Sunday, April 8, 2012

Lone Star stuff I've stumbled upon most recently


For its 30th anniversary in 2009, ESPN set forth on an ambitious enterprise — give several documentary filmmakers free reign to create films that represent an important team, person, event, trend, etc. that occurred since "the worldwide leader" first launched in 1979.

30 for 30 is the result. I've seen a handful of these docs (I dig "Pony Excess" and "The Birth of Big Air"). I just saw Sean Pamphilon and Royce Toni's "Run Ricky Run," which chronicled the roller coaster career of one of my favorite athletes of all time — Ricky Williams.

Ricky is a complicated dude, and this film goes to great lengths to show every side of the most fascinating professional athlete this side of crazy-ass Mike Tyson. From his glory days at the 40 acres to his high times and path to becoming a yogi, it's all here. I'm glad I finally have seen this film. And even though Ricky has officially retired (and been immortalized in bronze at DKR), I will continue to follow his inevitable twists and turns.

Wherever you grew up, it's likely you didn't truly appreciate that city or even hated it. But what happens when you mature from your life experiences and realize that home will always be home? And, in addition, what happens when your home town has done an admirable job of growing beyond its stereotypes? Well, you get this well-written story by Sarah Hepola.

While I can't relate 100 percent with Hepola's journey to loving Dallas, I find myself much in the same place. Dallas is a great city. That's something I wouldn't have said 10 or 20 years ago. But, at this point in my life, I couldn't imagine living anywhere else. Not because it's comfortable (although it is), but because I am encouraged by each new discovery and development — restaurants and bars, arts venues, performers, community events and enthusiastic people who are working hard to help Big D realize its potential.


Fact: There are countless places in the Lone Star State I will never visit. Fortunately, there's Chet Garner and this PBS show. On "The Daytripper," Garner (a UT and Baylor alum) visits well-known, touristy places and also obscure spots. The host is a charming cheeseball, and there's always just enough historical info to deem it worthy for public television.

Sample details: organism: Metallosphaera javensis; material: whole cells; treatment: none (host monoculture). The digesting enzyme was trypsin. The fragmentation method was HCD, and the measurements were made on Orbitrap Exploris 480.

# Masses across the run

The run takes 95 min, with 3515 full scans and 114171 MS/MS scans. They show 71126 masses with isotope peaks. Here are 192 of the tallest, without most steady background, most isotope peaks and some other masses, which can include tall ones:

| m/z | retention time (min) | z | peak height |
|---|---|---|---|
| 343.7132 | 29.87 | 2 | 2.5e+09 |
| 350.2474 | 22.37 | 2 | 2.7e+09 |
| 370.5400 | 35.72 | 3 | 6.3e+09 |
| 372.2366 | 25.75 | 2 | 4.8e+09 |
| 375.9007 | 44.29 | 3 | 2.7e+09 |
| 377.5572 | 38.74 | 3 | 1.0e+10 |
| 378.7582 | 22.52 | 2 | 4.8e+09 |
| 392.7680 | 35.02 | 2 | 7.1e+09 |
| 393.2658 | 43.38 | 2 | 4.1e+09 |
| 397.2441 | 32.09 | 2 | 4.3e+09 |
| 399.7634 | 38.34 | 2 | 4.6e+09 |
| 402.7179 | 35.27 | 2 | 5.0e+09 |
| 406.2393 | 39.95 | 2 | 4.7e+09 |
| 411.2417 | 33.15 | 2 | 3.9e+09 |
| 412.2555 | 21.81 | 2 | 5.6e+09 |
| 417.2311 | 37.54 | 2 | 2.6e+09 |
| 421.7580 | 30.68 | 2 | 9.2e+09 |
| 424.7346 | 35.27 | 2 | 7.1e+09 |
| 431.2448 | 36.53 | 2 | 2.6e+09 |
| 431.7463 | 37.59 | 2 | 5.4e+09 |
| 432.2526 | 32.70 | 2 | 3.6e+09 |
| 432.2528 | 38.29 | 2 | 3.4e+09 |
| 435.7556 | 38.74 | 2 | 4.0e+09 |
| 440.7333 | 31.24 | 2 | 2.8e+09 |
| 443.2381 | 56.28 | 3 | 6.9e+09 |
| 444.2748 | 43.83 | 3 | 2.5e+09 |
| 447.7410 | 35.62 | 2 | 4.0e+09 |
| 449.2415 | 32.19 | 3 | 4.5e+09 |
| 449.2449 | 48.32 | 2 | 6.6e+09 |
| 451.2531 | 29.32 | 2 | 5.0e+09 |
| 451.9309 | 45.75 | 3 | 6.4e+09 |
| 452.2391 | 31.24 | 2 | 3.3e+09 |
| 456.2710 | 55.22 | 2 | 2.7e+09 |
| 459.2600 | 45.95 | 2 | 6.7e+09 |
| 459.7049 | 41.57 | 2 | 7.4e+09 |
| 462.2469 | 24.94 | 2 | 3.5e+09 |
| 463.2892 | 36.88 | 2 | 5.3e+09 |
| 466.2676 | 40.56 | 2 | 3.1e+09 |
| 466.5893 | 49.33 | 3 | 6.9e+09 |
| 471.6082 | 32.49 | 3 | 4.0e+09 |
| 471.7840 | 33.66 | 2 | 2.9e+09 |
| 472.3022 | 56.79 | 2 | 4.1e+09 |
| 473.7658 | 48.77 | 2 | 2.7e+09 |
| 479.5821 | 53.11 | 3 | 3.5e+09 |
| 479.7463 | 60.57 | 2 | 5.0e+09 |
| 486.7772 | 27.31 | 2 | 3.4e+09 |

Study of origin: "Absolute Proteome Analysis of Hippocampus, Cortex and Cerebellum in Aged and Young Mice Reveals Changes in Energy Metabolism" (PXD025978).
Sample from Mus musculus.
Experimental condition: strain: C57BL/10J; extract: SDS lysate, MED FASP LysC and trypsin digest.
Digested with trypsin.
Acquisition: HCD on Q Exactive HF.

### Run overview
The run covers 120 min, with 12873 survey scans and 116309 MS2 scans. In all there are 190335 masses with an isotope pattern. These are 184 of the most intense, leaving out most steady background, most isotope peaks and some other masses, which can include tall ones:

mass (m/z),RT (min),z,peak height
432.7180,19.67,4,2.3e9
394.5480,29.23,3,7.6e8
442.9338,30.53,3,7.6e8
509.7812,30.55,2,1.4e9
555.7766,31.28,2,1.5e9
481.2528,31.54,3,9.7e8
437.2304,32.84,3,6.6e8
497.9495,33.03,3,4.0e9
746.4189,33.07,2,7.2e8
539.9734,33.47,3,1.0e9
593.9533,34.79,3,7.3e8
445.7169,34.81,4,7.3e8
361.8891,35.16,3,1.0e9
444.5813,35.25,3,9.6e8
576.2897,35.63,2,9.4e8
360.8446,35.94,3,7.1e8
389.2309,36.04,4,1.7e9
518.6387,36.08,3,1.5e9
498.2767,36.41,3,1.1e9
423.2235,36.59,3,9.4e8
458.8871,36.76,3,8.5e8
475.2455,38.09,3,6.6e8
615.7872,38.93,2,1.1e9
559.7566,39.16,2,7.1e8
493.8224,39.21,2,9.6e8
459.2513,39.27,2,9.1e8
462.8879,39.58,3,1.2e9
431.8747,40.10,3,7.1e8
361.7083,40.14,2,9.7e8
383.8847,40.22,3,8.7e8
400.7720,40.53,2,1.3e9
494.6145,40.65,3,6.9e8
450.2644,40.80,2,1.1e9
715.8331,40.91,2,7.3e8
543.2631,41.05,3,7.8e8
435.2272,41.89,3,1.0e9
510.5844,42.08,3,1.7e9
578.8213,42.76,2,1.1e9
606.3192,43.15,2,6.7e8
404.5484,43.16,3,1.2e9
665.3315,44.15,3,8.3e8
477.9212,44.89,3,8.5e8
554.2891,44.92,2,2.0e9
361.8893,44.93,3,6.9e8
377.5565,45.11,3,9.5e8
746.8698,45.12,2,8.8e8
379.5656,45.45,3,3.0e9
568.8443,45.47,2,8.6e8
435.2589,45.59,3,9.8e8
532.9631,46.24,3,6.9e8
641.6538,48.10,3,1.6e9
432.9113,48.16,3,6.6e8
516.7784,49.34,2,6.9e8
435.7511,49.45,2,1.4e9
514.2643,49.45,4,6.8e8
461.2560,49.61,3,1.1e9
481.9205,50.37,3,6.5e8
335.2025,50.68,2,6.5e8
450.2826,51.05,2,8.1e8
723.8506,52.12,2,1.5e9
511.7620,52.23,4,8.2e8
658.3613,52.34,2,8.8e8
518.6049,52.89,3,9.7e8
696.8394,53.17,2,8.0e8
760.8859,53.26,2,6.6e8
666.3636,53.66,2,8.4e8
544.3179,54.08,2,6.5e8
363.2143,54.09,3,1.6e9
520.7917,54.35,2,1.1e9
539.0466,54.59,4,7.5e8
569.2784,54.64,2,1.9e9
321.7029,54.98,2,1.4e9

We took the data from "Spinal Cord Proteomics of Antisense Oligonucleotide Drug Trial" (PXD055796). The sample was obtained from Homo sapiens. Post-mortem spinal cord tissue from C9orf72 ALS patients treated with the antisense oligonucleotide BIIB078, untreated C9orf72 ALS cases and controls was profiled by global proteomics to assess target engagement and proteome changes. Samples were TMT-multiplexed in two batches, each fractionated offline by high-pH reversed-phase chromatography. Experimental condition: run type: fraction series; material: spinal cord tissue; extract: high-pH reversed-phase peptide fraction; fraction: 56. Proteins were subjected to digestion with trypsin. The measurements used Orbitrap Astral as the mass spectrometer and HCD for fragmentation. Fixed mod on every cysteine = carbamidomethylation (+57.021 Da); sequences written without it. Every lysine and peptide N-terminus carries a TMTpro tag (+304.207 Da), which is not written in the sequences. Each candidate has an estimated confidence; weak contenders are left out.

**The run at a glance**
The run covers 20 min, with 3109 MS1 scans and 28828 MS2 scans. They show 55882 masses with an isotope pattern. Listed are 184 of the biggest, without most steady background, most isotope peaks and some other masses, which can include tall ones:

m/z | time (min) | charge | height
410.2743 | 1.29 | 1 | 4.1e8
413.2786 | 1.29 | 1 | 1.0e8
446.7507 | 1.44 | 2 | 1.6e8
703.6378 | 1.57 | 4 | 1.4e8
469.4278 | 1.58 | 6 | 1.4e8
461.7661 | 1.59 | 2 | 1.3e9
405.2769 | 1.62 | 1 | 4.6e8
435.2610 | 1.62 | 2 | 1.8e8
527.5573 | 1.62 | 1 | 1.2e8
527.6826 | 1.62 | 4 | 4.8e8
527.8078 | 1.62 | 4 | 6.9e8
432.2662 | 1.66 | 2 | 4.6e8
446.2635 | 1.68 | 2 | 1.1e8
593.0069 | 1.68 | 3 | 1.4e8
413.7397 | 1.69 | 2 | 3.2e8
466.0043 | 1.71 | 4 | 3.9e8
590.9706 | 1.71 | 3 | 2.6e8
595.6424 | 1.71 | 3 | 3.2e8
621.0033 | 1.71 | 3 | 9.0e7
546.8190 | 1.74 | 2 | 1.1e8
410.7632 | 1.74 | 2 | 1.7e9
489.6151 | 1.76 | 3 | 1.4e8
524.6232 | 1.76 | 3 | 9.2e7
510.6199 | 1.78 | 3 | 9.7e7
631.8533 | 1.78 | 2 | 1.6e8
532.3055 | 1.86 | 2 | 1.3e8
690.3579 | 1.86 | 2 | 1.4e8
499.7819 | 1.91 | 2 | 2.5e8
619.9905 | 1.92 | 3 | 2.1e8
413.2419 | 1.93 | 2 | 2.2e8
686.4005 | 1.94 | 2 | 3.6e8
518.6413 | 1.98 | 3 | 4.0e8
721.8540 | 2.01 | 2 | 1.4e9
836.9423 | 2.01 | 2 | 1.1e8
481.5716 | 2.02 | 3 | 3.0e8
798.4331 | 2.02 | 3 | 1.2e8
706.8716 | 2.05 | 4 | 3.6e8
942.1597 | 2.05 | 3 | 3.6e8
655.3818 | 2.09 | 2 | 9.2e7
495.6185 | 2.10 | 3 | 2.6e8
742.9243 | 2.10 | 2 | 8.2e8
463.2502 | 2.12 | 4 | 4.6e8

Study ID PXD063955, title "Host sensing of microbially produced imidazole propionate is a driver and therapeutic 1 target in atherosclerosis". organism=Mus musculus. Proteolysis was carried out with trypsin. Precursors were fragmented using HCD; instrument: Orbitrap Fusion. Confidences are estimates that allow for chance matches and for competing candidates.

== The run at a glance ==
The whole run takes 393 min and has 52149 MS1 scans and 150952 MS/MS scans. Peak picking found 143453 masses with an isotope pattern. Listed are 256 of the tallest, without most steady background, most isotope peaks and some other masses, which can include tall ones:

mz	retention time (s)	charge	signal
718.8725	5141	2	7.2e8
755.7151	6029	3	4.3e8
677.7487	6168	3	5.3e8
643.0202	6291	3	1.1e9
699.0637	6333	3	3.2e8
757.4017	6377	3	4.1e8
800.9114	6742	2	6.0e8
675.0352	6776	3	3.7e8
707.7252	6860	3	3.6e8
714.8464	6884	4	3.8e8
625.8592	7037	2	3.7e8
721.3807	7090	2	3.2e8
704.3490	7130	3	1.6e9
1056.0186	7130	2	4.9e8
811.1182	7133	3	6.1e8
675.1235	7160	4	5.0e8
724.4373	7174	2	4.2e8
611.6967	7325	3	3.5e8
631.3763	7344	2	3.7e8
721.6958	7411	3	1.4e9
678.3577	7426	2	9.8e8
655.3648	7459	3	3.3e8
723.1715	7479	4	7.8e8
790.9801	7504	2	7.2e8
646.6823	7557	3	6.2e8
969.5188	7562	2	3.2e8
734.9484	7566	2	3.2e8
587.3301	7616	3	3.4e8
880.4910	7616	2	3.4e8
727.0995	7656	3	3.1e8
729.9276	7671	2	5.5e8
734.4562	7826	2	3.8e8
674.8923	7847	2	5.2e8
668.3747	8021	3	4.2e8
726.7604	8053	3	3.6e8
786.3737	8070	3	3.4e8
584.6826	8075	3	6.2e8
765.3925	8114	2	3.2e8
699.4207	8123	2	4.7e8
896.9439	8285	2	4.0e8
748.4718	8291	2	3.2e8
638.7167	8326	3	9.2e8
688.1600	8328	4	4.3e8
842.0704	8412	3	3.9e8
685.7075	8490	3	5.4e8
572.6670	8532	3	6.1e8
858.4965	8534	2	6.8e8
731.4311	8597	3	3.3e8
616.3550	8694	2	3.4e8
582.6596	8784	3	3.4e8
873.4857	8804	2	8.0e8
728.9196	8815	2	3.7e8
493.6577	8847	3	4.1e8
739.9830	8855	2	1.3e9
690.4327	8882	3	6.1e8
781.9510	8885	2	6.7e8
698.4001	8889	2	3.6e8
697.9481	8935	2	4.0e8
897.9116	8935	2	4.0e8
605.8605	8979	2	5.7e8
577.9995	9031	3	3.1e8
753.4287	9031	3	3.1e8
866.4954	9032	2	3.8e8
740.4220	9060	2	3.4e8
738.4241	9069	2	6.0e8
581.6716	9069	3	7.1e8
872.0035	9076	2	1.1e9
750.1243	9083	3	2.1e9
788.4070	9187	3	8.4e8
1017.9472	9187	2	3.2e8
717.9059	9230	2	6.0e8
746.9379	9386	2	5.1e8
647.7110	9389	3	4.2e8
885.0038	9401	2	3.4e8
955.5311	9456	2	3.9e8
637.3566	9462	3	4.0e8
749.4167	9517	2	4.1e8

The Beaumont episode (above) confirms that, sure, there's plenty of things to do in the city; but, unless I have an extremely compelling reason (I dunno, maybe becoming the CEO of Jason's Deli, which started in BMT), I most likely will never visit "Big Money Texas" to experience it first-hand.


I saw the Denton-based group at the Deep Ellum Art Festival on Saturday. Probably the eighth time I've seen them, they performed well. Minor gripes: short on new songs and long on terrible sound engineering. In related news, didya know violinist Chelsea also is a painter? You can peep her work here or at Jupiter House, where some of it is currently on display.

Dunno what Spec's is? Read "Inspecting Spec's."

Going strong since 1946, the Grammy-nominated University of North Texas jazz band is one of the true musical gems of the region. I've always intended on checking out the group, but have never made it to the One O'Clock's rehearsals or performances.

That's going to change on Saturday when the One O'Clock performs at 2 p.m. at Spec's. UNT's Tuba Ensemble (noon) and Steel Drum Squad (1 p.m.) also will perform at this Mean Green gala. Also, if you wear UNT green to the event, you will receive 5 percent off your purchases at Spec's.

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